It’s great that more men and women in the City are working flexibly. But could more work be done flexibly? Employers who are still blocking flexible working requests are missing a trick or two.
Since June 2014 all employees with at least 26 weeks’ employment can make flexible working requests under a specific procedure. Employers must deal with the applications in a reasonable manner.
Any request that is accepted will make a permanent change to the employee’s contract of employment – but temporary changes can also be agreed. Employers can refuse a request on one or more of the following reasons: the burden of additional costs; detrimental effect on ability to reorganise work among existing staff; inability to recruit additional staff; detrimental impact on quality; detrimental impact on performance; insufficiency of work for the periods the employee proposes to work; or planned structural changes.
You see there’s plenty of scope for considering employees’ wishes and then, politely, refusing. But would granting them be such a big deal?
Yes, there are occasions when roles, particularly, customer-facing ones, require presence in the office. It’s true, too, that a lot of thought needs to go into issues such as management, supervision, delegation and communication.
These are not, however, insurmountable problems to overcome.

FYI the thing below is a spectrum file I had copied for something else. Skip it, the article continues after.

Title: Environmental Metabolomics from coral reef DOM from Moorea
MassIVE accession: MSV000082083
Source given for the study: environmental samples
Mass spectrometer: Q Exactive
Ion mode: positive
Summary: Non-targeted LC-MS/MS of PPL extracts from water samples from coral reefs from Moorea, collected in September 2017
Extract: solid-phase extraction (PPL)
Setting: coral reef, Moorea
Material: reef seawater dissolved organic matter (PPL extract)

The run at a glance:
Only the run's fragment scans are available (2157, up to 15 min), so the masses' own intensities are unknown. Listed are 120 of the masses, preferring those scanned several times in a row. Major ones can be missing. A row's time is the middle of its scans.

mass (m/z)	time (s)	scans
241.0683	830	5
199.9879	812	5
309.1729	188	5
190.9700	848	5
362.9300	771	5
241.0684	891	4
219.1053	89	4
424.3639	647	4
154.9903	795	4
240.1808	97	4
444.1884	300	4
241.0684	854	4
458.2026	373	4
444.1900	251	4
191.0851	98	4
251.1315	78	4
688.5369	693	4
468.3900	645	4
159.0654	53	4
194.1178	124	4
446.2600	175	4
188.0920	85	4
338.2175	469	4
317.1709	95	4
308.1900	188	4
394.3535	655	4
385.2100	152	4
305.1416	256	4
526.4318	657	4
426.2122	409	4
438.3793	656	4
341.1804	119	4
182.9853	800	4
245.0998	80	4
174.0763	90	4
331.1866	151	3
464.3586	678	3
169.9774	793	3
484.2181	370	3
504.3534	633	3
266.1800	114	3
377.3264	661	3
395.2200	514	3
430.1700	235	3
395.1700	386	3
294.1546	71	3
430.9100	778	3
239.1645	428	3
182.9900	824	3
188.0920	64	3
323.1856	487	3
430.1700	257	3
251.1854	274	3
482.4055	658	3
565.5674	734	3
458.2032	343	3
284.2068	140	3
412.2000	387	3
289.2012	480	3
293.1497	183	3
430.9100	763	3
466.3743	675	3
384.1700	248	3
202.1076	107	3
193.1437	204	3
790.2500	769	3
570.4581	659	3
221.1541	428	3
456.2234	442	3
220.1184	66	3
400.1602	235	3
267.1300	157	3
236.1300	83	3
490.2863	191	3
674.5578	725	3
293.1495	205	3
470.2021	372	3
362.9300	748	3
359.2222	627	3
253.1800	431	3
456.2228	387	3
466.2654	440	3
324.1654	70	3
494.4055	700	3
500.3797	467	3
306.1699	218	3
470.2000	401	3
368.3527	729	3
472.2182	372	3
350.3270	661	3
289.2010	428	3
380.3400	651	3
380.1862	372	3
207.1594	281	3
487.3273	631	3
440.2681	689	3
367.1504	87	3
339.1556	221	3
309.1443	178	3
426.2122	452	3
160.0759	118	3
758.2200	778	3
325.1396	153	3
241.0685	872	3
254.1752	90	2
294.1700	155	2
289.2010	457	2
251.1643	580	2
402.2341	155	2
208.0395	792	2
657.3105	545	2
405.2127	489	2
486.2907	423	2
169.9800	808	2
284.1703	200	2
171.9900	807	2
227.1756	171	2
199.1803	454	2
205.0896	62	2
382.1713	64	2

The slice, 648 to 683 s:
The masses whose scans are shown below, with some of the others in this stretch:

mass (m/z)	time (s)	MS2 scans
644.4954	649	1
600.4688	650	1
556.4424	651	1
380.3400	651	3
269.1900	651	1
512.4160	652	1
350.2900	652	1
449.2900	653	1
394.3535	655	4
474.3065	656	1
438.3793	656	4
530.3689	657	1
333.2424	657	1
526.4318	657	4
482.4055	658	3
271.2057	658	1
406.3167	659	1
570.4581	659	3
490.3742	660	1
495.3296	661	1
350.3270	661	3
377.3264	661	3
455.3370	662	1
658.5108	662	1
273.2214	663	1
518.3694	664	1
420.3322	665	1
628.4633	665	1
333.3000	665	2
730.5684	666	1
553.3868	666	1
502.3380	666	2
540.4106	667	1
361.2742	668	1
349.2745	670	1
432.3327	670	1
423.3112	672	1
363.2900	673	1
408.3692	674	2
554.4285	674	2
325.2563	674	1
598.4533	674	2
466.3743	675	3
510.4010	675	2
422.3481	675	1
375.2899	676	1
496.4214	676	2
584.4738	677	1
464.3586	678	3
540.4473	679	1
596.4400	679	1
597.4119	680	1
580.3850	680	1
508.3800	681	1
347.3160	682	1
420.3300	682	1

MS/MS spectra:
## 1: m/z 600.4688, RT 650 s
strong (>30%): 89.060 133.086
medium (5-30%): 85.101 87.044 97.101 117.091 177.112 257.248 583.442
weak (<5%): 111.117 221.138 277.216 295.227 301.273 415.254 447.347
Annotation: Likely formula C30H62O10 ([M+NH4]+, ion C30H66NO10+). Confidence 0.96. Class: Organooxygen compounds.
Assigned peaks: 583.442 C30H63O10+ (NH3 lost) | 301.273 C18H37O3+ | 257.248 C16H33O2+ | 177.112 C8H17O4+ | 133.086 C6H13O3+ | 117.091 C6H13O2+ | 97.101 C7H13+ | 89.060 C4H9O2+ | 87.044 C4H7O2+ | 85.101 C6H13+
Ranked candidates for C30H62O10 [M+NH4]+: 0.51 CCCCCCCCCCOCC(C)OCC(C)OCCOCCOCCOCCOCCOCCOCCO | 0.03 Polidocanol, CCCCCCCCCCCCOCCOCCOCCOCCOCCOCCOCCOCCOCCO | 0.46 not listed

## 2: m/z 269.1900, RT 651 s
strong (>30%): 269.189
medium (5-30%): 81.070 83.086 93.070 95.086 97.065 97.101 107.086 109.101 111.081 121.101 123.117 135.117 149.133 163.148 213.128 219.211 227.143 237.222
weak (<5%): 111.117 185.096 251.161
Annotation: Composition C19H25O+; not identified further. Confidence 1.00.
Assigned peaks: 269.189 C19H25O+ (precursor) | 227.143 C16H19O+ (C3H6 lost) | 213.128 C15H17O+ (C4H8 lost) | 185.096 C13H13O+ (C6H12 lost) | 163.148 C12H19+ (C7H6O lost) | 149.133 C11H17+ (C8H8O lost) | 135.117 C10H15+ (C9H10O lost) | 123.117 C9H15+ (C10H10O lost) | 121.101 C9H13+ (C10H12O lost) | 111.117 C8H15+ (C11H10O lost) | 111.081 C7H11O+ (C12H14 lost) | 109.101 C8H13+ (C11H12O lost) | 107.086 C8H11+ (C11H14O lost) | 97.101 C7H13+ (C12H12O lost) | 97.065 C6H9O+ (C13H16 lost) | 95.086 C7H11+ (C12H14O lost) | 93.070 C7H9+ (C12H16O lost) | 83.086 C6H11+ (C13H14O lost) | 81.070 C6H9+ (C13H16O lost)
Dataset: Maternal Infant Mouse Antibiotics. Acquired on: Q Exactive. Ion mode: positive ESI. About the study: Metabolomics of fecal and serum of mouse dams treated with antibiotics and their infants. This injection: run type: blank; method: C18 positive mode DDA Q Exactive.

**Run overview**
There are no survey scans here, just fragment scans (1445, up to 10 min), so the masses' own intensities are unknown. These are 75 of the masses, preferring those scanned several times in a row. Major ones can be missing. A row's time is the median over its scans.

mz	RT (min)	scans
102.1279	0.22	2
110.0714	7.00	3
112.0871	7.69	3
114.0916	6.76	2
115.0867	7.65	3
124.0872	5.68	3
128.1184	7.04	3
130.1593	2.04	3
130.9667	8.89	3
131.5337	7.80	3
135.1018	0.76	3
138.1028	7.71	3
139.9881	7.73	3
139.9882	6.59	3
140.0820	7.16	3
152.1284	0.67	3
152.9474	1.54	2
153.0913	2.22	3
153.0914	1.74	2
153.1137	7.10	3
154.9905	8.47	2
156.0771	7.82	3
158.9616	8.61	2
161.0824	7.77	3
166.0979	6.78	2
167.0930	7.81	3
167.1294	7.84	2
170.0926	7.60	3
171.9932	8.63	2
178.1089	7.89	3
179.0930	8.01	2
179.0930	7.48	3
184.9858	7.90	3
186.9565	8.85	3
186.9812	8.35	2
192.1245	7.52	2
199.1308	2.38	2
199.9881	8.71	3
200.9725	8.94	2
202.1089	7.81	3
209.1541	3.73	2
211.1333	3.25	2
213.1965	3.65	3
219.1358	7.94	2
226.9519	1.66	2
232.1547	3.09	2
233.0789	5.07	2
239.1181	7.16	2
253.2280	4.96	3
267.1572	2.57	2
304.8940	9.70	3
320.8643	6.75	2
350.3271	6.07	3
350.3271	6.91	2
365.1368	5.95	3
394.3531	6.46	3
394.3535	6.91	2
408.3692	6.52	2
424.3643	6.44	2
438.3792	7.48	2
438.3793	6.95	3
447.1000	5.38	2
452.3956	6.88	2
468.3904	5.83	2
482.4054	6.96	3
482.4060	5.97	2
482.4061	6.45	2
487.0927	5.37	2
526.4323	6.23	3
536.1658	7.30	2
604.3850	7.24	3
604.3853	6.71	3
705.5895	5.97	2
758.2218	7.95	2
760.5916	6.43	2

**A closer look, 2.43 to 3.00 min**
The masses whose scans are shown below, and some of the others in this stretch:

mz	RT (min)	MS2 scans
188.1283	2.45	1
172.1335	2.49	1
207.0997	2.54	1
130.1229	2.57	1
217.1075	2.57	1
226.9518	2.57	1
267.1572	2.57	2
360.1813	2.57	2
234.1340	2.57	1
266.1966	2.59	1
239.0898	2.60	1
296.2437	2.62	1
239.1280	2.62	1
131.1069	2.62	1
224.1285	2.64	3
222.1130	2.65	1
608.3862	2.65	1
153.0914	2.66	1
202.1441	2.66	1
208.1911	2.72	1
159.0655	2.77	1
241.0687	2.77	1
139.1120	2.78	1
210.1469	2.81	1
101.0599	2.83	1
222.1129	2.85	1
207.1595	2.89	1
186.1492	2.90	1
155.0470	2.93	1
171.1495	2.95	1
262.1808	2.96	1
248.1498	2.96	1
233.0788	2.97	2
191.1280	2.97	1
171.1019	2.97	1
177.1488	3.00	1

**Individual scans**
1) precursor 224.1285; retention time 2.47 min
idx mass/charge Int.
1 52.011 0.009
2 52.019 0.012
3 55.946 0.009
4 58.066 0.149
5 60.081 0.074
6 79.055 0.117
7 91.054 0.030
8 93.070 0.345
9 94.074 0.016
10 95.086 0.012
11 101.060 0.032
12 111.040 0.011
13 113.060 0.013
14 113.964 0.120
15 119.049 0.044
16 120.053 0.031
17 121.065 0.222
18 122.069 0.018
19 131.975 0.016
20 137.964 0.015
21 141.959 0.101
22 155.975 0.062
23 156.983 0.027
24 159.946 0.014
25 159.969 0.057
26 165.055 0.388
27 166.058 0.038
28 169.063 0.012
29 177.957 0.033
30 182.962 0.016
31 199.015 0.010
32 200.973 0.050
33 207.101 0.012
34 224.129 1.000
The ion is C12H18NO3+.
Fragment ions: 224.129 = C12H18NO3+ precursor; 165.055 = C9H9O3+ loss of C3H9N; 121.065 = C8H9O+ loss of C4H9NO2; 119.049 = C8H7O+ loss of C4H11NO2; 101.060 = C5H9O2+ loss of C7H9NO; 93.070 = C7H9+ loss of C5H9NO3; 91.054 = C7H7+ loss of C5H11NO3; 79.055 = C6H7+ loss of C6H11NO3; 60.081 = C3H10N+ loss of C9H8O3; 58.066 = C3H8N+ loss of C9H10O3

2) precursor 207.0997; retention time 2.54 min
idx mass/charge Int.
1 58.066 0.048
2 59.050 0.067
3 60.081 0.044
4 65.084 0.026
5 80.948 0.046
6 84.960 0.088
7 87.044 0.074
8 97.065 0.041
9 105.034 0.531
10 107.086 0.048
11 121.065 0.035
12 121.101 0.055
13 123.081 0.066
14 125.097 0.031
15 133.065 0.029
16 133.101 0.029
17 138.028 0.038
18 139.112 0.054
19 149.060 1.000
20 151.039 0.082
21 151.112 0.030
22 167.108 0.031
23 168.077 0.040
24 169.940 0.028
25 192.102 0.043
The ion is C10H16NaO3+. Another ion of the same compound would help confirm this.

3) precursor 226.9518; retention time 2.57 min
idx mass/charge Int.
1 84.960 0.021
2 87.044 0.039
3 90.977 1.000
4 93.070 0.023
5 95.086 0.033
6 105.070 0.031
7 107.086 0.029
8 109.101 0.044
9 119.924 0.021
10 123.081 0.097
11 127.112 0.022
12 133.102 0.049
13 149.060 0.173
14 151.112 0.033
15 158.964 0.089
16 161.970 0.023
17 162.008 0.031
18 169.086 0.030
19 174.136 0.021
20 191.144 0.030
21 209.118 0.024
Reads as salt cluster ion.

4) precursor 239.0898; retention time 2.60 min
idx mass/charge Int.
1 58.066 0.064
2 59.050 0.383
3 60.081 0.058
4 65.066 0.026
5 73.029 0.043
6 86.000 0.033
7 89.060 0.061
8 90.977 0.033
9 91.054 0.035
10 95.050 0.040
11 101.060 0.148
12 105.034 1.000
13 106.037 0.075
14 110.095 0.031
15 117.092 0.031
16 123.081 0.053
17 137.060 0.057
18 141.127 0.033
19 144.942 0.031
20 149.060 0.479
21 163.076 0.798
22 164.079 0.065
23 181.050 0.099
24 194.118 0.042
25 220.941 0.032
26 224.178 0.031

Technology makes remote working, for example, so much easier to set up. 4G-enabled devices or cloud-based software and services enable employees to work away from the office and wherever they choose.
The real thing is that offering flexible working allows the employer to attract and retain valuable employees that it would otherwise miss out on, or lose to another, more flexible, competitor. Employers may be slow to grasp that the ability to work flexibly is often a major selling point. On top of that, flexible working can save employers on office space costs.
It’s really a mind-set problem. City bosses, traditionally managing within hierarchical structures, have been afraid, dare I say it, of losing power and losing control of their staff.
There is a cultural shift away from these perceptions but there still needs to be more focus on outputs and outcomes rather than inputs and hours worked.
Until there are a few more job adverts offering the option of flexibility, I shall not rest my case.